As the second biggest ethnic group in Myanmar, after the Burmese, the Shan group makes up 9 percent of Myanmar’s population. The Shan people prefer to call themselves Tai, because of their ethnic, cultural and linguistic relation to the Tai people in the neighbouring region of Thailand, Laos and Yunnan Province, China. The Shan princes or sawbwas were recognised by the British in the 19th century in the process of annexation, but signed an agreement to renounce all heredity rights with General Ne Win’s government. However, some Shan groups have been engaging in years of military struggle to regain independent control of their area in Myanmar, which continues today.
The Shan are dispersed in mountain valleys in South China, Eastern Myanmar and Northern Thailand. Generally, the Shan group speaks Thai, but the dialects differ among the different Tai groups. Tai Lu and Myanmar-used Tai Khun is similar to Northern Thai, while Tai Long resembles Burmese; Tai Mao is a sharper version of Tai Long. All these Tai dialects have their own individual scripts. Since these scripts were mainly used in religious texts and court chronicles, the Shan people, mostly men, learnt to read and write when they were ordained as novices or monks.
‘Intha’ means ‘children of the lake’. The Intha people live on surrounding Lake Inle in the Shan State. They are excellent swimmers and fishermen, who are known to row their boats with one leg wrapped around the oar.like other small tribes, the Intha tribe has their own Burmese dialect, which resembles the language spoken by the Burmese, Dawei, Danu and Rakhine.
‘Wa’ means ‘people of the cave’, referring to the place of origin of these tough northeastern hill dwellers in the Shan State. There are an estimated 950,000 native Wa speakers in northern Myanmar and in parts of China and Thailand. The three regional variations are Parauk, Vo and Awa. The Wa language was first written using a version of the Latin alphabet by a Christian missionary, William Marcus Young. This older version of the Wa language is still being used to some extent, although the newly revised Wa adaptation is now being applied in official publications.
The Eng tribe is one of the numerous hill tribes in Myanmar who live in a village called Nant Lin Taung in the eastern Shan State. Divided between Buddhism and animism, the Eng people often prepare sacrificial offerings and drink toasts of traditional wines during festivals. The Eng people are most fearful of water spirits, hence their villages are built far from rivers and lakes. They are known as the ‘Black Teeth Tribe’ due to their love for chewing betel leaf combined with tobacco and areca nut.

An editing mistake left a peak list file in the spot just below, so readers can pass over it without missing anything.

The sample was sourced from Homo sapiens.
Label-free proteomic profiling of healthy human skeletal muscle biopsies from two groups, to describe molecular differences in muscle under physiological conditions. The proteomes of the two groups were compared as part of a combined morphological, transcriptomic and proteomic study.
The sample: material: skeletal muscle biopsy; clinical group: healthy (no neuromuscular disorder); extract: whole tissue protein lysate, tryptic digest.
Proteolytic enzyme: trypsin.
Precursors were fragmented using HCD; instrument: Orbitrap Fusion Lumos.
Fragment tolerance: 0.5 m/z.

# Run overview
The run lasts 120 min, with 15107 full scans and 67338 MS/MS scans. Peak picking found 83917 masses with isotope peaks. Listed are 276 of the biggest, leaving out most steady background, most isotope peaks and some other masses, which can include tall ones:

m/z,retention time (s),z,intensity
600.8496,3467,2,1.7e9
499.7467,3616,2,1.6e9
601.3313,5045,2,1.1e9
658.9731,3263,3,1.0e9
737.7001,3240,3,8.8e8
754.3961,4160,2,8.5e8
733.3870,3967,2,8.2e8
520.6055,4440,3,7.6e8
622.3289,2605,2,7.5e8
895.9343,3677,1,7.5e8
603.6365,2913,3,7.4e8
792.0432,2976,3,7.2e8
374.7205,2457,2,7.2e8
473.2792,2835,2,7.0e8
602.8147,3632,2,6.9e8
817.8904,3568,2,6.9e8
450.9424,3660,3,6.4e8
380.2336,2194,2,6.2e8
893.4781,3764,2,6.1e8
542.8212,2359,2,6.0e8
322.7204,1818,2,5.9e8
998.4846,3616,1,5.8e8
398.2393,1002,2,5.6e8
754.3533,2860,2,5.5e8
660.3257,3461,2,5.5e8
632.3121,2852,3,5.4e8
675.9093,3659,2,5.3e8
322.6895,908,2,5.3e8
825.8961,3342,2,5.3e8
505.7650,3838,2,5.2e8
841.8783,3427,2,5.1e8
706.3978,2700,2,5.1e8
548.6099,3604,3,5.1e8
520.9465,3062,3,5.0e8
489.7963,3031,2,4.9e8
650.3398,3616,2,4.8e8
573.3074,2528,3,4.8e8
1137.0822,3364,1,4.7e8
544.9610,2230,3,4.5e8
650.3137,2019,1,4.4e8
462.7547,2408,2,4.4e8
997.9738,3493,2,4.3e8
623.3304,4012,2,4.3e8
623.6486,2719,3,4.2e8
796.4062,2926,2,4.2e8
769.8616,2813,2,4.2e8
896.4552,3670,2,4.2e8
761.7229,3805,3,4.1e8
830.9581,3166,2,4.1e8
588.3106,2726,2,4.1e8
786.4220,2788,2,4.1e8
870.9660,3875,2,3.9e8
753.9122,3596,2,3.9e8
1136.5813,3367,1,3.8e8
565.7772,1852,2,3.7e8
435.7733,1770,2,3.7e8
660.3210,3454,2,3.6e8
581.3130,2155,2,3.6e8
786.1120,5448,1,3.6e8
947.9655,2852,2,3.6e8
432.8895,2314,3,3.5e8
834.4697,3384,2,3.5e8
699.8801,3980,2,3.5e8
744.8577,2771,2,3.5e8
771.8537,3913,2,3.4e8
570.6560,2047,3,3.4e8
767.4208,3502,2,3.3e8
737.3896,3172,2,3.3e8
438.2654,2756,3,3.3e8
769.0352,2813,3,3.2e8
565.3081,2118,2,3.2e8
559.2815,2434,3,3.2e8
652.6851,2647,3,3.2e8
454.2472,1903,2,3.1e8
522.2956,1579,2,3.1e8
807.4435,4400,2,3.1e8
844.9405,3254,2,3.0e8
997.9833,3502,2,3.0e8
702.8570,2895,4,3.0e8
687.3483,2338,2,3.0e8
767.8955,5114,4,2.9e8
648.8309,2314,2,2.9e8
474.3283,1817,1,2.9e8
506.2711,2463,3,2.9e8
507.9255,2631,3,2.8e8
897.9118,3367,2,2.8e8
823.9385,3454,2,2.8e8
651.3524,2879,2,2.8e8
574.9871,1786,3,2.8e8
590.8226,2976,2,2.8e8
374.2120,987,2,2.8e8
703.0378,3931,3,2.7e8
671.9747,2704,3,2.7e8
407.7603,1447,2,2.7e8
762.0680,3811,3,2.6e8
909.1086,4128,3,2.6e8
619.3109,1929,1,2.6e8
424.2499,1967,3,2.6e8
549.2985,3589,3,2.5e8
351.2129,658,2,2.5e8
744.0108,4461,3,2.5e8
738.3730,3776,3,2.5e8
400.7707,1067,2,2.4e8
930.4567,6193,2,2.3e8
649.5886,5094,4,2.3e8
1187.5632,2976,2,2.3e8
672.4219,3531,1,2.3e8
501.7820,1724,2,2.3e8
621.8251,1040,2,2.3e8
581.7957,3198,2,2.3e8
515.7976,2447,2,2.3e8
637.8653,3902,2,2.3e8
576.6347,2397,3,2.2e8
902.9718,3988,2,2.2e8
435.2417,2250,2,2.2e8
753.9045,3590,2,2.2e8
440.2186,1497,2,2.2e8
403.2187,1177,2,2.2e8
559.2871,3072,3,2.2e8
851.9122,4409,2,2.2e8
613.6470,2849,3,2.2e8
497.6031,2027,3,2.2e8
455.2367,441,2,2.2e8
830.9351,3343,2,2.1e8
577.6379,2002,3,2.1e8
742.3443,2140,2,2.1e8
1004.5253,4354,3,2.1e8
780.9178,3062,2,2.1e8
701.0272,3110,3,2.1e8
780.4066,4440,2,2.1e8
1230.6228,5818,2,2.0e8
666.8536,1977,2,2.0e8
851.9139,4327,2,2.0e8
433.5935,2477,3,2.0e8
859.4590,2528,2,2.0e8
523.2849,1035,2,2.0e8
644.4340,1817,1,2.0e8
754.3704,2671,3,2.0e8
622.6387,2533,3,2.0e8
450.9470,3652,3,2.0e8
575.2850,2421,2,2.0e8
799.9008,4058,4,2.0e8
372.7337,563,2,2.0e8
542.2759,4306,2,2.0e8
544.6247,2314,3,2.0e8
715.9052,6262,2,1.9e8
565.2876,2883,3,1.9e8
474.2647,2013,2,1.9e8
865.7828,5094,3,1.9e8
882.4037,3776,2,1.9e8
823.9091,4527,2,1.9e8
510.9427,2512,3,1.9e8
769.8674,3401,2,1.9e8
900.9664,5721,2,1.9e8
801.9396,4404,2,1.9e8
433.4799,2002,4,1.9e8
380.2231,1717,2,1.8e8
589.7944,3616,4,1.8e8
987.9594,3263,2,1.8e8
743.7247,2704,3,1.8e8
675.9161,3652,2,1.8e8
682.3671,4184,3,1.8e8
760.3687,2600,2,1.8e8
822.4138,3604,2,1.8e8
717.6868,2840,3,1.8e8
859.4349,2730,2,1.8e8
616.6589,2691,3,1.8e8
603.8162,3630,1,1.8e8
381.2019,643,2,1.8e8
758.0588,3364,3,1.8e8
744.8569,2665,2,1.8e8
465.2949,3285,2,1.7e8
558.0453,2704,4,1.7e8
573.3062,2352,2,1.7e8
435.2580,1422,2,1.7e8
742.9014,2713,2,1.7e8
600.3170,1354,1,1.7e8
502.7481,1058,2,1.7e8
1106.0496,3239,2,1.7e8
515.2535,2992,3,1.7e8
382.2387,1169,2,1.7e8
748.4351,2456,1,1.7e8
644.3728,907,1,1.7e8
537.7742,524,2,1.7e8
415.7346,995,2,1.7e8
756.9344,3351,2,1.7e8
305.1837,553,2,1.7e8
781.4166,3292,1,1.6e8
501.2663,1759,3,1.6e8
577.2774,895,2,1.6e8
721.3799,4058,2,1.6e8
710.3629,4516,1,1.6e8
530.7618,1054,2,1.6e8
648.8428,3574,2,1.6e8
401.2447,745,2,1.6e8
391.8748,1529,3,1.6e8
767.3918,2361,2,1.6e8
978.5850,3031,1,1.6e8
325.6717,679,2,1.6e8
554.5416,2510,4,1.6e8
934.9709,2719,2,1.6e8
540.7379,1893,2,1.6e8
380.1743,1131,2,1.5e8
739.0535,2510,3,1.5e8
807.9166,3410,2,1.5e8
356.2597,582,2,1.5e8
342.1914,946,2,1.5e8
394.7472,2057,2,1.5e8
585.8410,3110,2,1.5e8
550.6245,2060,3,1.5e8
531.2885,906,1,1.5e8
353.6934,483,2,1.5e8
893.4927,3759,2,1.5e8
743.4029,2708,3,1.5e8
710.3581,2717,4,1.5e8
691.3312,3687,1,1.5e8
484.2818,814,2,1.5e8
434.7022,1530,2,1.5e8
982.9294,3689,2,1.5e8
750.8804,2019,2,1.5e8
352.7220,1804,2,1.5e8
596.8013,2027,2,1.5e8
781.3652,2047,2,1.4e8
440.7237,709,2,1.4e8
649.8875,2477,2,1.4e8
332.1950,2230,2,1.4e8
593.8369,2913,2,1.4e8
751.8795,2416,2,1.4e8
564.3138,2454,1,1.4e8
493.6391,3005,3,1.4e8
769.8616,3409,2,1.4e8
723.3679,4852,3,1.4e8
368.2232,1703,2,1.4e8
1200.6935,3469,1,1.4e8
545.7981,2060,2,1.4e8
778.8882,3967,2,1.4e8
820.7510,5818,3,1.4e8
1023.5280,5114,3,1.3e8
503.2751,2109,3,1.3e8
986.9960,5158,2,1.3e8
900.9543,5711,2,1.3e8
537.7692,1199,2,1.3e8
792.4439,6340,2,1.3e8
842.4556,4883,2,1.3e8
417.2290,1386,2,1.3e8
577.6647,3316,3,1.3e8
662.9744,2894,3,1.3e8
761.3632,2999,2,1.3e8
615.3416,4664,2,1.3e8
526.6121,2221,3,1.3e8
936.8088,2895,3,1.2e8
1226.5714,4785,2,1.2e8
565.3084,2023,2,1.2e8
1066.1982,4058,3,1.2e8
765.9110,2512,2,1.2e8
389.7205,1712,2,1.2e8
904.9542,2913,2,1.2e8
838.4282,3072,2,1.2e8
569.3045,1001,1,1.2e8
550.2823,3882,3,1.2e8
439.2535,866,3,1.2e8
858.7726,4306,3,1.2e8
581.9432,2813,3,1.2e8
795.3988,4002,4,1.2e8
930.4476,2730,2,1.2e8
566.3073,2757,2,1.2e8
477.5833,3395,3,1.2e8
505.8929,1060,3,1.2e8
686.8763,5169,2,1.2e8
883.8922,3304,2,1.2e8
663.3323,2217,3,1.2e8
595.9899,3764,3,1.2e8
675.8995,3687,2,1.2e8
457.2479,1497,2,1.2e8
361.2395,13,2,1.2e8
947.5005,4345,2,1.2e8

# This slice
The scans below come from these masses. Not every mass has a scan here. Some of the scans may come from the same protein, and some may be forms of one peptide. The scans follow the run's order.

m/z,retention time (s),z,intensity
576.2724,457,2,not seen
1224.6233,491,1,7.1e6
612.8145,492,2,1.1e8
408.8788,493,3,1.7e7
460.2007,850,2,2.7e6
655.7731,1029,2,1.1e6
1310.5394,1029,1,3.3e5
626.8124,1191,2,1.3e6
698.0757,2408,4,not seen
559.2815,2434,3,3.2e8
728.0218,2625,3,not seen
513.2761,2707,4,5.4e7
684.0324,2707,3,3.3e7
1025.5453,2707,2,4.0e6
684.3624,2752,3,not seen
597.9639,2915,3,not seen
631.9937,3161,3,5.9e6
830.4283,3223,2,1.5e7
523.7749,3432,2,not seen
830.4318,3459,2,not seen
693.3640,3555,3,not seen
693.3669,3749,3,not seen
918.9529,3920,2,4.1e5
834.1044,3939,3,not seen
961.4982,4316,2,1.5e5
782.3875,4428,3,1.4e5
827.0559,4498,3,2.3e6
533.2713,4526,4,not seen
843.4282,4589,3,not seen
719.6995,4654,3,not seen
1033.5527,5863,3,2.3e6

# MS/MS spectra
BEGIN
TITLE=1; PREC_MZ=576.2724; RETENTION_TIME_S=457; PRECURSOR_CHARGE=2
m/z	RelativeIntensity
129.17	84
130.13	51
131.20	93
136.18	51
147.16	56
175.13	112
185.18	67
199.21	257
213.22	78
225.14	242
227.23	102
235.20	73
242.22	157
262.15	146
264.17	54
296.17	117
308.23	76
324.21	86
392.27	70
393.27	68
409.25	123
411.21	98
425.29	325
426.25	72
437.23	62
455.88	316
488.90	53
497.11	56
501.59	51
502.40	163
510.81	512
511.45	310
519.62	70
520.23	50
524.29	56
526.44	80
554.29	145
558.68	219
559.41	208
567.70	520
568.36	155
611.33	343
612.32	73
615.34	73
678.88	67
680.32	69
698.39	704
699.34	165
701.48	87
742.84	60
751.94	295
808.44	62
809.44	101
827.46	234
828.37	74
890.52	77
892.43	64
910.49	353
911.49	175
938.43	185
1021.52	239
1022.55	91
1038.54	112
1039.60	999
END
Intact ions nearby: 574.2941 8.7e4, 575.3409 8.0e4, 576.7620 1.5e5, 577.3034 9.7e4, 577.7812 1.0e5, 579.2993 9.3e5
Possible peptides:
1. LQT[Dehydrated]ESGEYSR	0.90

The Palaung people reside chiefly in the northern Shan State, with a handful in Yunnan Province, China. Unlike most hill tribes, the Palaung people are very welcoming towards visitors who wish to gain special insights into their culture. The Palaung dialect, or De’ang in Chinese, is further split into Pale, Rumai and Shwe, Pinpointing the numbers who speak these three sub-dialects is challenging.
This ethnic group is found in Laos, Vietnam, China and Myanmar. Interestingly, the national dress follows the tribe’s distinct colours: Lahu Na (Black Lahu), Lahu Nyi (Red Lahu), Lahu Hpu ( White Lahu), Lahu Shi ( Yellow Lahu) and the Lahu Shehleh. The Lahu language is called Lahu Shi, a noticeably different dialect from other ethnic groups; however, another notable fact is that the written Lahu language uses the Latin alphabet.
Predominantly Buddhists, many of the PA-O people now live around the western Shan State. They grow and produce the thanapet leaf from cordia trees, used for rolling the cheroot, Myanmar’s traditional cigar. PA-O villages are noted for the beauty of the wooden monasteries they build.the PA-O dialect is classified into Northern PA-O and Southern PA-O, which can be understood by the speaking parties.
Among the poorest tribes in Myanmar, the Akhas are said to be divided into seven clans, representing seven brothers. They live isolated from civilisation on the rugged mountains, east of the Thanlwin River. Mini figurines of people and animals, known as lucky charms, are erected at the village entrance. The Akha language is completely different from Thai, Chinese and other Asian languages – every word ends with a vowel. An official writing system was inaugurated in the 1950s, when Paul Lewis, a missionary, developed the Akha writing system using the Roman alphabet. ag
Akha is completely different from Thai, Chinese and other Asian languages – every word ends with a vowel
Using the proper term of address is important in Myanmar. Address males and females below the age of 40 years old with ‘ maung’ or ‘ ma’ prefixed to their name, respectively. After age 40, use ‘ u’ (pronounced ‘oo’) and ‘ daw’ for males and females respectively.
This title is also used when addressing government officials or somebody of high social status.